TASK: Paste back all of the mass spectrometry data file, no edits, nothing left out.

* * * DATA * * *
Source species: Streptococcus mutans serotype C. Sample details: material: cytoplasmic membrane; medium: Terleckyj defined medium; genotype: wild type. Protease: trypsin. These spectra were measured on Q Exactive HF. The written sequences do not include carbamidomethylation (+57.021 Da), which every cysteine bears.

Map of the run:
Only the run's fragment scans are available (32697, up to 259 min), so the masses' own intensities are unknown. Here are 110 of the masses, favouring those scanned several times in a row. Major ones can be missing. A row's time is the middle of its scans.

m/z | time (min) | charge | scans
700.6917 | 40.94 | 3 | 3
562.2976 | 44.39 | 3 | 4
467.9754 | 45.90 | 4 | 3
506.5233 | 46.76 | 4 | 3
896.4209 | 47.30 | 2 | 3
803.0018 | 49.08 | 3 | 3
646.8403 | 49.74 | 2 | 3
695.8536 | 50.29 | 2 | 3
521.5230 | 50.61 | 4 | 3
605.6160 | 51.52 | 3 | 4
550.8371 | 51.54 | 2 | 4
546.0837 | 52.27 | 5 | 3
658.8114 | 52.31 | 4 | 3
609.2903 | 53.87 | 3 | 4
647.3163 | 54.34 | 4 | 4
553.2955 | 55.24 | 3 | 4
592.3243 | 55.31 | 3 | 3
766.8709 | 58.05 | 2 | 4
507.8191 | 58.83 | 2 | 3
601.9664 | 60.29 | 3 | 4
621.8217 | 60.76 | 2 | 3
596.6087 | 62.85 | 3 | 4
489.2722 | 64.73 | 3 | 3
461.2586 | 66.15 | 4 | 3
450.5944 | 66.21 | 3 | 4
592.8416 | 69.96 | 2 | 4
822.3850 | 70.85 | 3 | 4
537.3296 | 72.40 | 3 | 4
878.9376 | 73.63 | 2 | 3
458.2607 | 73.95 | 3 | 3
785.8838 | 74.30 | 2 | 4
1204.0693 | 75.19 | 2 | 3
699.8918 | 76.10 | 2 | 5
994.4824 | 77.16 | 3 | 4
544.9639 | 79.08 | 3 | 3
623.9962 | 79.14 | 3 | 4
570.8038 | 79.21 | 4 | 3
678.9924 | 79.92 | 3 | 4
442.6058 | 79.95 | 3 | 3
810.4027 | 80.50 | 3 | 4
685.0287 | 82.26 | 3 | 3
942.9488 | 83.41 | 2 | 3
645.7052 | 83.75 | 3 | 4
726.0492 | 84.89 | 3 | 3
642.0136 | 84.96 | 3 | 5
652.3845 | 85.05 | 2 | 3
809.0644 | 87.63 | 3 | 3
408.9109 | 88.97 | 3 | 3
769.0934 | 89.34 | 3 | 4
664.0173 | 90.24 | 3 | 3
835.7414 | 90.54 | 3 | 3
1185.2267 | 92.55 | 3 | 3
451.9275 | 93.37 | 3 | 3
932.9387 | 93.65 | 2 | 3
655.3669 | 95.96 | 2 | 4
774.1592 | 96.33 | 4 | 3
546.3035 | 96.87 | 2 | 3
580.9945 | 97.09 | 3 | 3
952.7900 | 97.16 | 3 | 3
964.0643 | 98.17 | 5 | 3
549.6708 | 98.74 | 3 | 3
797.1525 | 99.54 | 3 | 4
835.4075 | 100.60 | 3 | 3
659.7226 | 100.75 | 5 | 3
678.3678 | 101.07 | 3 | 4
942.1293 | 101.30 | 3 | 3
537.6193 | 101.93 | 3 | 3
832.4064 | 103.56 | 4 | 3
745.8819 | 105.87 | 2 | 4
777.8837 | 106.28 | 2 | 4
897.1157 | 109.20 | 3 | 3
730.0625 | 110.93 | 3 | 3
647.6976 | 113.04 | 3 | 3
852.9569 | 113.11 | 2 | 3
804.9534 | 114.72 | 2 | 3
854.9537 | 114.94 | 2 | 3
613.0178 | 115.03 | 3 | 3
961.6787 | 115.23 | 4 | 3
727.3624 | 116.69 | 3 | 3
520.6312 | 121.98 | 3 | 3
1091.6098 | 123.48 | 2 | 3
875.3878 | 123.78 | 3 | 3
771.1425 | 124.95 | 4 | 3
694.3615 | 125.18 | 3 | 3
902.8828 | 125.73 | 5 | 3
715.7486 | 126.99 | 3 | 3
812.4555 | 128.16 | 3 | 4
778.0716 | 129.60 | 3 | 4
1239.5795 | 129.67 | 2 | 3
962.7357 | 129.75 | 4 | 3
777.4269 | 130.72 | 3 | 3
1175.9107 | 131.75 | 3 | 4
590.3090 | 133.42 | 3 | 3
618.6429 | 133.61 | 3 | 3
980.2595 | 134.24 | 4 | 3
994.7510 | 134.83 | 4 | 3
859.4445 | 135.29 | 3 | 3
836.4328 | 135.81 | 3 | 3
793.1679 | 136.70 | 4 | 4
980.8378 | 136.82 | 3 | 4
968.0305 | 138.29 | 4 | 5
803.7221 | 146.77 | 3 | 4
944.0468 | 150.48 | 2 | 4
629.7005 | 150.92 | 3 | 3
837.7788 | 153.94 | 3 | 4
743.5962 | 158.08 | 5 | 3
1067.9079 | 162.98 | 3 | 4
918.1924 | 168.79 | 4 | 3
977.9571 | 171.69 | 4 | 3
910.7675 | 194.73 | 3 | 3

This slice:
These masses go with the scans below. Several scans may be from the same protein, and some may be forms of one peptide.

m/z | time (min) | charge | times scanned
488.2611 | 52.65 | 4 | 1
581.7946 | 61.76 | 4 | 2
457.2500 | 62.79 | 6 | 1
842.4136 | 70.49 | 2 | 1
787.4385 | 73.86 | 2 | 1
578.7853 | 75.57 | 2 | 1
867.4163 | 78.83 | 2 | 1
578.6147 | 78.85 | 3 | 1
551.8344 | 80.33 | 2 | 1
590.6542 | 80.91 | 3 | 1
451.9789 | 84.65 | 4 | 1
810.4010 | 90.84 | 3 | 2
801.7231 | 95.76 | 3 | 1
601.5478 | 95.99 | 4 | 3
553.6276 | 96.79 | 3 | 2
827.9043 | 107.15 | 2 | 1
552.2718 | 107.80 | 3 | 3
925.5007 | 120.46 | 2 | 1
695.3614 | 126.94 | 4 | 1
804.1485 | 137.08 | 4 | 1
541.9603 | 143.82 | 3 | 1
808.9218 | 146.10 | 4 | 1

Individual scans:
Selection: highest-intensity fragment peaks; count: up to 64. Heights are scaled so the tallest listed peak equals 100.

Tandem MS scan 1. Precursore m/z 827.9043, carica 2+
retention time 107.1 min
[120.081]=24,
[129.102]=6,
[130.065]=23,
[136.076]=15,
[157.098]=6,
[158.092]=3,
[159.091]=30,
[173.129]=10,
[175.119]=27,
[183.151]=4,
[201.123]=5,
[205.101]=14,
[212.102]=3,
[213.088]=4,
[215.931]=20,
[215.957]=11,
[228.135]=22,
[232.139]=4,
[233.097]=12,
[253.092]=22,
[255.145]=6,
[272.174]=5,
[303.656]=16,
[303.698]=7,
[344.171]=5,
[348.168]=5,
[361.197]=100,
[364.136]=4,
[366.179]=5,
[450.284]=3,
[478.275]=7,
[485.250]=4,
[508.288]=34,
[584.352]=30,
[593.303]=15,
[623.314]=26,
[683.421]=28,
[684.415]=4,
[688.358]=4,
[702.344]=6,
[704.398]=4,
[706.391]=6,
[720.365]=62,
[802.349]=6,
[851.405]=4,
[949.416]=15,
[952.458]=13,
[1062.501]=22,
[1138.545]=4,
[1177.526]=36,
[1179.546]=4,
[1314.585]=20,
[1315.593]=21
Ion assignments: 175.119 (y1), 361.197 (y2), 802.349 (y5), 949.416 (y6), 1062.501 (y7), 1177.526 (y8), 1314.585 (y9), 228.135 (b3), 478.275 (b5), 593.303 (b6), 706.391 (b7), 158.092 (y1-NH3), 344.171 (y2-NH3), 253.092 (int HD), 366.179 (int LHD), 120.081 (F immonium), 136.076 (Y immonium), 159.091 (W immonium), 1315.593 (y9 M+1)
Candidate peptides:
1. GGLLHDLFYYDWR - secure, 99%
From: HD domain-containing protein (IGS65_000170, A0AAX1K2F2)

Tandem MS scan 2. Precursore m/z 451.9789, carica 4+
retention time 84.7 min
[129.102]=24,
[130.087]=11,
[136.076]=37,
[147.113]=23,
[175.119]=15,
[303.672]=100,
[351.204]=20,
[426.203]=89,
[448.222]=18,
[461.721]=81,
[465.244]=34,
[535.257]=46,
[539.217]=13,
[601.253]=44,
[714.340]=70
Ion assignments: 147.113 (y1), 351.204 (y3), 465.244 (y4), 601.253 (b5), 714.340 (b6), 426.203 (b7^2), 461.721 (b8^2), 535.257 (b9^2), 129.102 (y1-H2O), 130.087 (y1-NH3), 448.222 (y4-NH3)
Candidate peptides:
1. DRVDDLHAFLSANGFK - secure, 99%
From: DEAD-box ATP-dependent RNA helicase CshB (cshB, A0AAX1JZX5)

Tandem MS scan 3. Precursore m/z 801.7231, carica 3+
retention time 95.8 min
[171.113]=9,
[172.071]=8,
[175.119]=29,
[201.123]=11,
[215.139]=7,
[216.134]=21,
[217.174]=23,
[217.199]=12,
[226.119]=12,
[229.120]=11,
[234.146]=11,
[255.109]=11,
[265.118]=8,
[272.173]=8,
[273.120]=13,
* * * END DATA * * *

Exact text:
Source species: Streptococcus mutans serotype C. Sample details: material: cytoplasmic membrane; medium: Terleckyj defined medium; genotype: wild type. Protease: trypsin. These spectra were measured on Q Exactive HF. The written sequences do not include carbamidomethylation (+57.021 Da), which every cysteine bears.

Map of the run:
Only the run's fragment scans are available (32697, up to 259 min), so the masses' own intensities are unknown. Here are 110 of the masses, favouring those scanned several times in a row. Major ones can be missing. A row's time is the middle of its scans.

m/z | time (min) | charge | scans
700.6917 | 40.94 | 3 | 3
562.2976 | 44.39 | 3 | 4
467.9754 | 45.90 | 4 | 3
506.5233 | 46.76 | 4 | 3
896.4209 | 47.30 | 2 | 3
803.0018 | 49.08 | 3 | 3
646.8403 | 49.74 | 2 | 3
695.8536 | 50.29 | 2 | 3
521.5230 | 50.61 | 4 | 3
605.6160 | 51.52 | 3 | 4
550.8371 | 51.54 | 2 | 4
546.0837 | 52.27 | 5 | 3
658.8114 | 52.31 | 4 | 3
609.2903 | 53.87 | 3 | 4
647.3163 | 54.34 | 4 | 4
553.2955 | 55.24 | 3 | 4
592.3243 | 55.31 | 3 | 3
766.8709 | 58.05 | 2 | 4
507.8191 | 58.83 | 2 | 3
601.9664 | 60.29 | 3 | 4
621.8217 | 60.76 | 2 | 3
596.6087 | 62.85 | 3 | 4
489.2722 | 64.73 | 3 | 3
461.2586 | 66.15 | 4 | 3
450.5944 | 66.21 | 3 | 4
592.8416 | 69.96 | 2 | 4
822.3850 | 70.85 | 3 | 4
537.3296 | 72.40 | 3 | 4
878.9376 | 73.63 | 2 | 3
458.2607 | 73.95 | 3 | 3
785.8838 | 74.30 | 2 | 4
1204.0693 | 75.19 | 2 | 3
699.8918 | 76.10 | 2 | 5
994.4824 | 77.16 | 3 | 4
544.9639 | 79.08 | 3 | 3
623.9962 | 79.14 | 3 | 4
570.8038 | 79.21 | 4 | 3
678.9924 | 79.92 | 3 | 4
442.6058 | 79.95 | 3 | 3
810.4027 | 80.50 | 3 | 4
685.0287 | 82.26 | 3 | 3
942.9488 | 83.41 | 2 | 3
645.7052 | 83.75 | 3 | 4
726.0492 | 84.89 | 3 | 3
642.0136 | 84.96 | 3 | 5
652.3845 | 85.05 | 2 | 3
809.0644 | 87.63 | 3 | 3
408.9109 | 88.97 | 3 | 3
769.0934 | 89.34 | 3 | 4
664.0173 | 90.24 | 3 | 3
835.7414 | 90.54 | 3 | 3
1185.2267 | 92.55 | 3 | 3
451.9275 | 93.37 | 3 | 3
932.9387 | 93.65 | 2 | 3
655.3669 | 95.96 | 2 | 4
774.1592 | 96.33 | 4 | 3
546.3035 | 96.87 | 2 | 3
580.9945 | 97.09 | 3 | 3
952.7900 | 97.16 | 3 | 3
964.0643 | 98.17 | 5 | 3
549.6708 | 98.74 | 3 | 3
797.1525 | 99.54 | 3 | 4
835.4075 | 100.60 | 3 | 3
659.7226 | 100.75 | 5 | 3
678.3678 | 101.07 | 3 | 4
942.1293 | 101.30 | 3 | 3
537.6193 | 101.93 | 3 | 3
832.4064 | 103.56 | 4 | 3
745.8819 | 105.87 | 2 | 4
777.8837 | 106.28 | 2 | 4
897.1157 | 109.20 | 3 | 3
730.0625 | 110.93 | 3 | 3
647.6976 | 113.04 | 3 | 3
852.9569 | 113.11 | 2 | 3
804.9534 | 114.72 | 2 | 3
854.9537 | 114.94 | 2 | 3
613.0178 | 115.03 | 3 | 3
961.6787 | 115.23 | 4 | 3
727.3624 | 116.69 | 3 | 3
520.6312 | 121.98 | 3 | 3
1091.6098 | 123.48 | 2 | 3
875.3878 | 123.78 | 3 | 3
771.1425 | 124.95 | 4 | 3
694.3615 | 125.18 | 3 | 3
902.8828 | 125.73 | 5 | 3
715.7486 | 126.99 | 3 | 3
812.4555 | 128.16 | 3 | 4
778.0716 | 129.60 | 3 | 4
1239.5795 | 129.67 | 2 | 3
962.7357 | 129.75 | 4 | 3
777.4269 | 130.72 | 3 | 3
1175.9107 | 131.75 | 3 | 4
590.3090 | 133.42 | 3 | 3
618.6429 | 133.61 | 3 | 3
980.2595 | 134.24 | 4 | 3
994.7510 | 134.83 | 4 | 3
859.4445 | 135.29 | 3 | 3
836.4328 | 135.81 | 3 | 3
793.1679 | 136.70 | 4 | 4
980.8378 | 136.82 | 3 | 4
968.0305 | 138.29 | 4 | 5
803.7221 | 146.77 | 3 | 4
944.0468 | 150.48 | 2 | 4
629.7005 | 150.92 | 3 | 3
837.7788 | 153.94 | 3 | 4
743.5962 | 158.08 | 5 | 3
1067.9079 | 162.98 | 3 | 4
918.1924 | 168.79 | 4 | 3
977.9571 | 171.69 | 4 | 3
910.7675 | 194.73 | 3 | 3

This slice:
These masses go with the scans below. Several scans may be from the same protein, and some may be forms of one peptide.

m/z | time (min) | charge | times scanned
488.2611 | 52.65 | 4 | 1
581.7946 | 61.76 | 4 | 2
457.2500 | 62.79 | 6 | 1
842.4136 | 70.49 | 2 | 1
787.4385 | 73.86 | 2 | 1
578.7853 | 75.57 | 2 | 1
867.4163 | 78.83 | 2 | 1
578.6147 | 78.85 | 3 | 1
551.8344 | 80.33 | 2 | 1
590.6542 | 80.91 | 3 | 1
451.9789 | 84.65 | 4 | 1
810.4010 | 90.84 | 3 | 2
801.7231 | 95.76 | 3 | 1
601.5478 | 95.99 | 4 | 3
553.6276 | 96.79 | 3 | 2
827.9043 | 107.15 | 2 | 1
552.2718 | 107.80 | 3 | 3
925.5007 | 120.46 | 2 | 1
695.3614 | 126.94 | 4 | 1
804.1485 | 137.08 | 4 | 1
541.9603 | 143.82 | 3 | 1
808.9218 | 146.10 | 4 | 1

Individual scans:
Selection: highest-intensity fragment peaks; count: up to 64. Heights are scaled so the tallest listed peak equals 100.

Tandem MS scan 1. Precursore m/z 827.9043, carica 2+
retention time 107.1 min
[120.081]=24,
[129.102]=6,
[130.065]=23,
[136.076]=15,
[157.098]=6,
[158.092]=3,
[159.091]=30,
[173.129]=10,
[175.119]=27,
[183.151]=4,
[201.123]=5,
[205.101]=14,
[212.102]=3,
[213.088]=4,
[215.931]=20,
[215.957]=11,
[228.135]=22,
[232.139]=4,
[233.097]=12,
[253.092]=22,
[255.145]=6,
[272.174]=5,
[303.656]=16,
[303.698]=7,
[344.171]=5,
[348.168]=5,
[361.197]=100,
[364.136]=4,
[366.179]=5,
[450.284]=3,
[478.275]=7,
[485.250]=4,
[508.288]=34,
[584.352]=30,
[593.303]=15,
[623.314]=26,
[683.421]=28,
[684.415]=4,
[688.358]=4,
[702.344]=6,
[704.398]=4,
[706.391]=6,
[720.365]=62,
[802.349]=6,
[851.405]=4,
[949.416]=15,
[952.458]=13,
[1062.501]=22,
[1138.545]=4,
[1177.526]=36,
[1179.546]=4,
[1314.585]=20,
[1315.593]=21
Ion assignments: 175.119 (y1), 361.197 (y2), 802.349 (y5), 949.416 (y6), 1062.501 (y7), 1177.526 (y8), 1314.585 (y9), 228.135 (b3), 478.275 (b5), 593.303 (b6), 706.391 (b7), 158.092 (y1-NH3), 344.171 (y2-NH3), 253.092 (int HD), 366.179 (int LHD), 120.081 (F immonium), 136.076 (Y immonium), 159.091 (W immonium), 1315.593 (y9 M+1)
Candidate peptides:
1. GGLLHDLFYYDWR - secure, 99%
From: HD domain-containing protein (IGS65_000170, A0AAX1K2F2)

Tandem MS scan 2. Precursore m/z 451.9789, carica 4+
retention time 84.7 min
[129.102]=24,
[130.087]=11,
[136.076]=37,
[147.113]=23,
[175.119]=15,
[303.672]=100,
[351.204]=20,
[426.203]=89,
[448.222]=18,
[461.721]=81,
[465.244]=34,
[535.257]=46,
[539.217]=13,
[601.253]=44,
[714.340]=70
Ion assignments: 147.113 (y1), 351.204 (y3), 465.244 (y4), 601.253 (b5), 714.340 (b6), 426.203 (b7^2), 461.721 (b8^2), 535.257 (b9^2), 129.102 (y1-H2O), 130.087 (y1-NH3), 448.222 (y4-NH3)
Candidate peptides:
1. DRVDDLHAFLSANGFK - secure, 99%
From: DEAD-box ATP-dependent RNA helicase CshB (cshB, A0AAX1JZX5)

Tandem MS scan 3. Precursore m/z 801.7231, carica 3+
retention time 95.8 min
[171.113]=9,
[172.071]=8,
[175.119]=29,
[201.123]=11,
[215.139]=7,
[216.134]=21,
[217.174]=23,
[217.199]=12,
[226.119]=12,
[229.120]=11,
[234.146]=11,
[255.109]=11,
[265.118]=8,
[272.173]=8,
[273.120]=13,